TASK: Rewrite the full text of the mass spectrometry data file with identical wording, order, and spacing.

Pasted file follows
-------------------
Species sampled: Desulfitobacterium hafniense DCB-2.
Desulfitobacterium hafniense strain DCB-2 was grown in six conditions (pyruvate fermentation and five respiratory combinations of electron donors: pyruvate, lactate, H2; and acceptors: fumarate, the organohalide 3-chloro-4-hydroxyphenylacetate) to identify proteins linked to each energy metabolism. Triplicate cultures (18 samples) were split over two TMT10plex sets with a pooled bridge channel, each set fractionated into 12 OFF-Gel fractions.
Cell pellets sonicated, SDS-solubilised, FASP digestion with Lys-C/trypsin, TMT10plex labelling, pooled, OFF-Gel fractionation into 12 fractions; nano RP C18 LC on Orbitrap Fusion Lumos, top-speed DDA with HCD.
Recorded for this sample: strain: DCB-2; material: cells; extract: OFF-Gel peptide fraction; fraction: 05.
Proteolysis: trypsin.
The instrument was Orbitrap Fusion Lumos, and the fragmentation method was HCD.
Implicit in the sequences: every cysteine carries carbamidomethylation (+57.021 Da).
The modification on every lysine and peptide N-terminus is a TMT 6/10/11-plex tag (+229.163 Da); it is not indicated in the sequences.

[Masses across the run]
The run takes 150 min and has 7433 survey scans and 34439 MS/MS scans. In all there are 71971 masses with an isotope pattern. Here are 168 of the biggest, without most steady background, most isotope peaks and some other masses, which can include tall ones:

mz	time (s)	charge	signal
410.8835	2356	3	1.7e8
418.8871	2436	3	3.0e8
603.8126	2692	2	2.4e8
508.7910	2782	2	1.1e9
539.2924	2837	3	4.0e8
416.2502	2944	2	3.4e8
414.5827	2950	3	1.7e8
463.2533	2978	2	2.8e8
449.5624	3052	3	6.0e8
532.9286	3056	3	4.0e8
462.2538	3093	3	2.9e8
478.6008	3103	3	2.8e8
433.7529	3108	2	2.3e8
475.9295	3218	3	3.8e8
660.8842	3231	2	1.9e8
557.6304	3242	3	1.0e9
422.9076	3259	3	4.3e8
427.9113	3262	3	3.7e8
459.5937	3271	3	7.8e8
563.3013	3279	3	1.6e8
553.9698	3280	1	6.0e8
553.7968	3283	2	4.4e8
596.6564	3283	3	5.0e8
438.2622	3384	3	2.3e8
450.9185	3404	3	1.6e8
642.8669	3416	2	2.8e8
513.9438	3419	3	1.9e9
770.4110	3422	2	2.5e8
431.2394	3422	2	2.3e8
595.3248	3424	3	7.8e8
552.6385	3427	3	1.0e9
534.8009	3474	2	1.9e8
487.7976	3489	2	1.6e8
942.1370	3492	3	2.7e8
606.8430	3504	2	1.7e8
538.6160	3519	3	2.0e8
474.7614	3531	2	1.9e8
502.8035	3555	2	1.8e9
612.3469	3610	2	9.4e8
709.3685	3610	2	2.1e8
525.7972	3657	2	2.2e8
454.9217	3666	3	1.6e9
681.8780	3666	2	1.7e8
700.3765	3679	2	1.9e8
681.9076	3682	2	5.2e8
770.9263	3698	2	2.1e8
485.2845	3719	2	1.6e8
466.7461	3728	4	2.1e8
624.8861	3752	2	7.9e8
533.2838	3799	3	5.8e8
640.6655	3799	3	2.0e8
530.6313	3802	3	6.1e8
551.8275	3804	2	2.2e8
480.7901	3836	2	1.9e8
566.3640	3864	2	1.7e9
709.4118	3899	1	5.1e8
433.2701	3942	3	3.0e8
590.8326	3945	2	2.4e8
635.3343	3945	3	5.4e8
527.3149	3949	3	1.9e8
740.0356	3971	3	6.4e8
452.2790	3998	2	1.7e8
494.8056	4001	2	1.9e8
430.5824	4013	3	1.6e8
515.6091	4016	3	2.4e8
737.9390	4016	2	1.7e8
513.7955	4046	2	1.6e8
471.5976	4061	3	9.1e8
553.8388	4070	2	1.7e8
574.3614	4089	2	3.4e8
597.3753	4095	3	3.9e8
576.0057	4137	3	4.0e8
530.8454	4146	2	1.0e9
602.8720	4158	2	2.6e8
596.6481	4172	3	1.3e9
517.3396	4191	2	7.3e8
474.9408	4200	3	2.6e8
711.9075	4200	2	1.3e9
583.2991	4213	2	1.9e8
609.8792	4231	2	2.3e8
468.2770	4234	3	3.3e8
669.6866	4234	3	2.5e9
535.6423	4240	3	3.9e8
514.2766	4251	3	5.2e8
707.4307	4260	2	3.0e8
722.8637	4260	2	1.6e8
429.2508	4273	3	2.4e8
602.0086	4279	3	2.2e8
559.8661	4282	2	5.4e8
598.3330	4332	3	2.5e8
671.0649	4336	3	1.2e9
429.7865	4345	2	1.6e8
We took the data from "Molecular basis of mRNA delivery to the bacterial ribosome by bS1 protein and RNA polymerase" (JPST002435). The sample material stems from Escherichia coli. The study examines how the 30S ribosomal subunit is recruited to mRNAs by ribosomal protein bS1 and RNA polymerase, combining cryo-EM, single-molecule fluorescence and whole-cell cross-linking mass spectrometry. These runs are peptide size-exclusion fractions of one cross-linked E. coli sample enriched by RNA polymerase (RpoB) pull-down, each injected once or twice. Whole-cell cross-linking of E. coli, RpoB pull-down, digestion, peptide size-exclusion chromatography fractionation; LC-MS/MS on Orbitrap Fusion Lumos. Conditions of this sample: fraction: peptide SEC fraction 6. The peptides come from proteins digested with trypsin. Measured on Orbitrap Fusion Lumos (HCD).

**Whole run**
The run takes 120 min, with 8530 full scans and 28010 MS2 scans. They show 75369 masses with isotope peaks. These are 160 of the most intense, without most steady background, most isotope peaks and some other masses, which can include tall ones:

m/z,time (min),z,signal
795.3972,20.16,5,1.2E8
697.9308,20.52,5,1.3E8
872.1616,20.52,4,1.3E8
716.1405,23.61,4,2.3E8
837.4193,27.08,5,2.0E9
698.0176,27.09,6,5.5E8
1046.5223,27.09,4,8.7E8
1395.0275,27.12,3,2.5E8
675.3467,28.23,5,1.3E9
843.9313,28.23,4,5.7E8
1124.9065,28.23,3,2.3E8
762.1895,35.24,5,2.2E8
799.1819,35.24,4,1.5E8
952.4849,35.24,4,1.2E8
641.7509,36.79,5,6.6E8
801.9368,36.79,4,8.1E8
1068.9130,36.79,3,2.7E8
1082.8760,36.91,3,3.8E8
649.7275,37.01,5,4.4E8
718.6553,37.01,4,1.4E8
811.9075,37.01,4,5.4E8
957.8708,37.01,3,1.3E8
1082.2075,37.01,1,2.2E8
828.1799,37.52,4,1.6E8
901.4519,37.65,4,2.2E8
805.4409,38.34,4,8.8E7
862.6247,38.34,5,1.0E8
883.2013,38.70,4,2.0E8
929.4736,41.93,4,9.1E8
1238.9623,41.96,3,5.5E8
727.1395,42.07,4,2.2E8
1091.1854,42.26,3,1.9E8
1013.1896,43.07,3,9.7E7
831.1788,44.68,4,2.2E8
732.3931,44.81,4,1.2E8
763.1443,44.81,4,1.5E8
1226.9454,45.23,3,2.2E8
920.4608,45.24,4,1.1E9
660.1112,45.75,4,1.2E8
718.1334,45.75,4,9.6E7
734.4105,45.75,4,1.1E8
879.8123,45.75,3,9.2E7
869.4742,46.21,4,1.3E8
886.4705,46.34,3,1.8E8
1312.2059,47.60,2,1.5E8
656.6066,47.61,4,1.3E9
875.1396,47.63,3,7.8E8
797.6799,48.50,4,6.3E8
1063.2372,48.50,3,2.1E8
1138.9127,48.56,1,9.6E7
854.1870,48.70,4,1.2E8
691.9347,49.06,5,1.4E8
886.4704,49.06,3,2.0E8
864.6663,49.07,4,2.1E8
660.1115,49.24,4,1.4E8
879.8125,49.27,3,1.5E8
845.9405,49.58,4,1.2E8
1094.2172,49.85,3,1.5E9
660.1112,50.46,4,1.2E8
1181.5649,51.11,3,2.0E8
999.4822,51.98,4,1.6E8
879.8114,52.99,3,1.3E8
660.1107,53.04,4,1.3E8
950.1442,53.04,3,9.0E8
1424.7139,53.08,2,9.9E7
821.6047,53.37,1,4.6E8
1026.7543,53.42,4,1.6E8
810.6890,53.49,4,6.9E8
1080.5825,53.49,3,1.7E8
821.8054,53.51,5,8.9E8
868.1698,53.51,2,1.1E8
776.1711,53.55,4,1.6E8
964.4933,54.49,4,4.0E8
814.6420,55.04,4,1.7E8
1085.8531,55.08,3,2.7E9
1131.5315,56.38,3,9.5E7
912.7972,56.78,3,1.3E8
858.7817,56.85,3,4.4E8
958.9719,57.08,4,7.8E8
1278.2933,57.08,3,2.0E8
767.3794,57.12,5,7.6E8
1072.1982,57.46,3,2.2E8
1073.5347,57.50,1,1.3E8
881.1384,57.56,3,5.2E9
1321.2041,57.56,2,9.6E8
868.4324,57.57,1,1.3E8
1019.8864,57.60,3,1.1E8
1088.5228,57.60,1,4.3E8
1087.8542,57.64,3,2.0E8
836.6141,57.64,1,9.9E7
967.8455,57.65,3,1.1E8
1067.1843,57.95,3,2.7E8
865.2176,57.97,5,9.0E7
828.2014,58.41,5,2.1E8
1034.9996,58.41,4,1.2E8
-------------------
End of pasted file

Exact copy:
Species sampled: Desulfitobacterium hafniense DCB-2.
Desulfitobacterium hafniense strain DCB-2 was grown in six conditions (pyruvate fermentation and five respiratory combinations of electron donors: pyruvate, lactate, H2; and acceptors: fumarate, the organohalide 3-chloro-4-hydroxyphenylacetate) to identify proteins linked to each energy metabolism. Triplicate cultures (18 samples) were split over two TMT10plex sets with a pooled bridge channel, each set fractionated into 12 OFF-Gel fractions.
Cell pellets sonicated, SDS-solubilised, FASP digestion with Lys-C/trypsin, TMT10plex labelling, pooled, OFF-Gel fractionation into 12 fractions; nano RP C18 LC on Orbitrap Fusion Lumos, top-speed DDA with HCD.
Recorded for this sample: strain: DCB-2; material: cells; extract: OFF-Gel peptide fraction; fraction: 05.
Proteolysis: trypsin.
The instrument was Orbitrap Fusion Lumos, and the fragmentation method was HCD.
Implicit in the sequences: every cysteine carries carbamidomethylation (+57.021 Da).
The modification on every lysine and peptide N-terminus is a TMT 6/10/11-plex tag (+229.163 Da); it is not indicated in the sequences.

[Masses across the run]
The run takes 150 min and has 7433 survey scans and 34439 MS/MS scans. In all there are 71971 masses with an isotope pattern. Here are 168 of the biggest, without most steady background, most isotope peaks and some other masses, which can include tall ones:

mz	time (s)	charge	signal
410.8835	2356	3	1.7e8
418.8871	2436	3	3.0e8
603.8126	2692	2	2.4e8
508.7910	2782	2	1.1e9
539.2924	2837	3	4.0e8
416.2502	2944	2	3.4e8
414.5827	2950	3	1.7e8
463.2533	2978	2	2.8e8
449.5624	3052	3	6.0e8
532.9286	3056	3	4.0e8
462.2538	3093	3	2.9e8
478.6008	3103	3	2.8e8
433.7529	3108	2	2.3e8
475.9295	3218	3	3.8e8
660.8842	3231	2	1.9e8
557.6304	3242	3	1.0e9
422.9076	3259	3	4.3e8
427.9113	3262	3	3.7e8
459.5937	3271	3	7.8e8
563.3013	3279	3	1.6e8
553.9698	3280	1	6.0e8
553.7968	3283	2	4.4e8
596.6564	3283	3	5.0e8
438.2622	3384	3	2.3e8
450.9185	3404	3	1.6e8
642.8669	3416	2	2.8e8
513.9438	3419	3	1.9e9
770.4110	3422	2	2.5e8
431.2394	3422	2	2.3e8
595.3248	3424	3	7.8e8
552.6385	3427	3	1.0e9
534.8009	3474	2	1.9e8
487.7976	3489	2	1.6e8
942.1370	3492	3	2.7e8
606.8430	3504	2	1.7e8
538.6160	3519	3	2.0e8
474.7614	3531	2	1.9e8
502.8035	3555	2	1.8e9
612.3469	3610	2	9.4e8
709.3685	3610	2	2.1e8
525.7972	3657	2	2.2e8
454.9217	3666	3	1.6e9
681.8780	3666	2	1.7e8
700.3765	3679	2	1.9e8
681.9076	3682	2	5.2e8
770.9263	3698	2	2.1e8
485.2845	3719	2	1.6e8
466.7461	3728	4	2.1e8
624.8861	3752	2	7.9e8
533.2838	3799	3	5.8e8
640.6655	3799	3	2.0e8
530.6313	3802	3	6.1e8
551.8275	3804	2	2.2e8
480.7901	3836	2	1.9e8
566.3640	3864	2	1.7e9
709.4118	3899	1	5.1e8
433.2701	3942	3	3.0e8
590.8326	3945	2	2.4e8
635.3343	3945	3	5.4e8
527.3149	3949	3	1.9e8
740.0356	3971	3	6.4e8
452.2790	3998	2	1.7e8
494.8056	4001	2	1.9e8
430.5824	4013	3	1.6e8
515.6091	4016	3	2.4e8
737.9390	4016	2	1.7e8
513.7955	4046	2	1.6e8
471.5976	4061	3	9.1e8
553.8388	4070	2	1.7e8
574.3614	4089	2	3.4e8
597.3753	4095	3	3.9e8
576.0057	4137	3	4.0e8
530.8454	4146	2	1.0e9
602.8720	4158	2	2.6e8
596.6481	4172	3	1.3e9
517.3396	4191	2	7.3e8
474.9408	4200	3	2.6e8
711.9075	4200	2	1.3e9
583.2991	4213	2	1.9e8
609.8792	4231	2	2.3e8
468.2770	4234	3	3.3e8
669.6866	4234	3	2.5e9
535.6423	4240	3	3.9e8
514.2766	4251	3	5.2e8
707.4307	4260	2	3.0e8
722.8637	4260	2	1.6e8
429.2508	4273	3	2.4e8
602.0086	4279	3	2.2e8
559.8661	4282	2	5.4e8
598.3330	4332	3	2.5e8
671.0649	4336	3	1.2e9
429.7865	4345	2	1.6e8
We took the data from "Molecular basis of mRNA delivery to the bacterial ribosome by bS1 protein and RNA polymerase" (JPST002435). The sample material stems from Escherichia coli. The study examines how the 30S ribosomal subunit is recruited to mRNAs by ribosomal protein bS1 and RNA polymerase, combining cryo-EM, single-molecule fluorescence and whole-cell cross-linking mass spectrometry. These runs are peptide size-exclusion fractions of one cross-linked E. coli sample enriched by RNA polymerase (RpoB) pull-down, each injected once or twice. Whole-cell cross-linking of E. coli, RpoB pull-down, digestion, peptide size-exclusion chromatography fractionation; LC-MS/MS on Orbitrap Fusion Lumos. Conditions of this sample: fraction: peptide SEC fraction 6. The peptides come from proteins digested with trypsin. Measured on Orbitrap Fusion Lumos (HCD).

**Whole run**
The run takes 120 min, with 8530 full scans and 28010 MS2 scans. They show 75369 masses with isotope peaks. These are 160 of the most intense, without most steady background, most isotope peaks and some other masses, which can include tall ones:

m/z,time (min),z,signal
795.3972,20.16,5,1.2E8
697.9308,20.52,5,1.3E8
872.1616,20.52,4,1.3E8
716.1405,23.61,4,2.3E8
837.4193,27.08,5,2.0E9
698.0176,27.09,6,5.5E8
1046.5223,27.09,4,8.7E8
1395.0275,27.12,3,2.5E8
675.3467,28.23,5,1.3E9
843.9313,28.23,4,5.7E8
1124.9065,28.23,3,2.3E8
762.1895,35.24,5,2.2E8
799.1819,35.24,4,1.5E8
952.4849,35.24,4,1.2E8
641.7509,36.79,5,6.6E8
801.9368,36.79,4,8.1E8
1068.9130,36.79,3,2.7E8
1082.8760,36.91,3,3.8E8
649.7275,37.01,5,4.4E8
718.6553,37.01,4,1.4E8
811.9075,37.01,4,5.4E8
957.8708,37.01,3,1.3E8
1082.2075,37.01,1,2.2E8
828.1799,37.52,4,1.6E8
901.4519,37.65,4,2.2E8
805.4409,38.34,4,8.8E7
862.6247,38.34,5,1.0E8
883.2013,38.70,4,2.0E8
929.4736,41.93,4,9.1E8
1238.9623,41.96,3,5.5E8
727.1395,42.07,4,2.2E8
1091.1854,42.26,3,1.9E8
1013.1896,43.07,3,9.7E7
831.1788,44.68,4,2.2E8
732.3931,44.81,4,1.2E8
763.1443,44.81,4,1.5E8
1226.9454,45.23,3,2.2E8
920.4608,45.24,4,1.1E9
660.1112,45.75,4,1.2E8
718.1334,45.75,4,9.6E7
734.4105,45.75,4,1.1E8
879.8123,45.75,3,9.2E7
869.4742,46.21,4,1.3E8
886.4705,46.34,3,1.8E8
1312.2059,47.60,2,1.5E8
656.6066,47.61,4,1.3E9
875.1396,47.63,3,7.8E8
797.6799,48.50,4,6.3E8
1063.2372,48.50,3,2.1E8
1138.9127,48.56,1,9.6E7
854.1870,48.70,4,1.2E8
691.9347,49.06,5,1.4E8
886.4704,49.06,3,2.0E8
864.6663,49.07,4,2.1E8
660.1115,49.24,4,1.4E8
879.8125,49.27,3,1.5E8
845.9405,49.58,4,1.2E8
1094.2172,49.85,3,1.5E9
660.1112,50.46,4,1.2E8
1181.5649,51.11,3,2.0E8
999.4822,51.98,4,1.6E8
879.8114,52.99,3,1.3E8
660.1107,53.04,4,1.3E8
950.1442,53.04,3,9.0E8
1424.7139,53.08,2,9.9E7
821.6047,53.37,1,4.6E8
1026.7543,53.42,4,1.6E8
810.6890,53.49,4,6.9E8
1080.5825,53.49,3,1.7E8
821.8054,53.51,5,8.9E8
868.1698,53.51,2,1.1E8
776.1711,53.55,4,1.6E8
964.4933,54.49,4,4.0E8
814.6420,55.04,4,1.7E8
1085.8531,55.08,3,2.7E9
1131.5315,56.38,3,9.5E7
912.7972,56.78,3,1.3E8
858.7817,56.85,3,4.4E8
958.9719,57.08,4,7.8E8
1278.2933,57.08,3,2.0E8
767.3794,57.12,5,7.6E8
1072.1982,57.46,3,2.2E8
1073.5347,57.50,1,1.3E8
881.1384,57.56,3,5.2E9
1321.2041,57.56,2,9.6E8
868.4324,57.57,1,1.3E8
1019.8864,57.60,3,1.1E8
1088.5228,57.60,1,4.3E8
1087.8542,57.64,3,2.0E8
836.6141,57.64,1,9.9E7
967.8455,57.65,3,1.1E8
1067.1843,57.95,3,2.7E8
865.2176,57.97,5,9.0E7
828.2014,58.41,5,2.1E8
1034.9996,58.41,4,1.2E8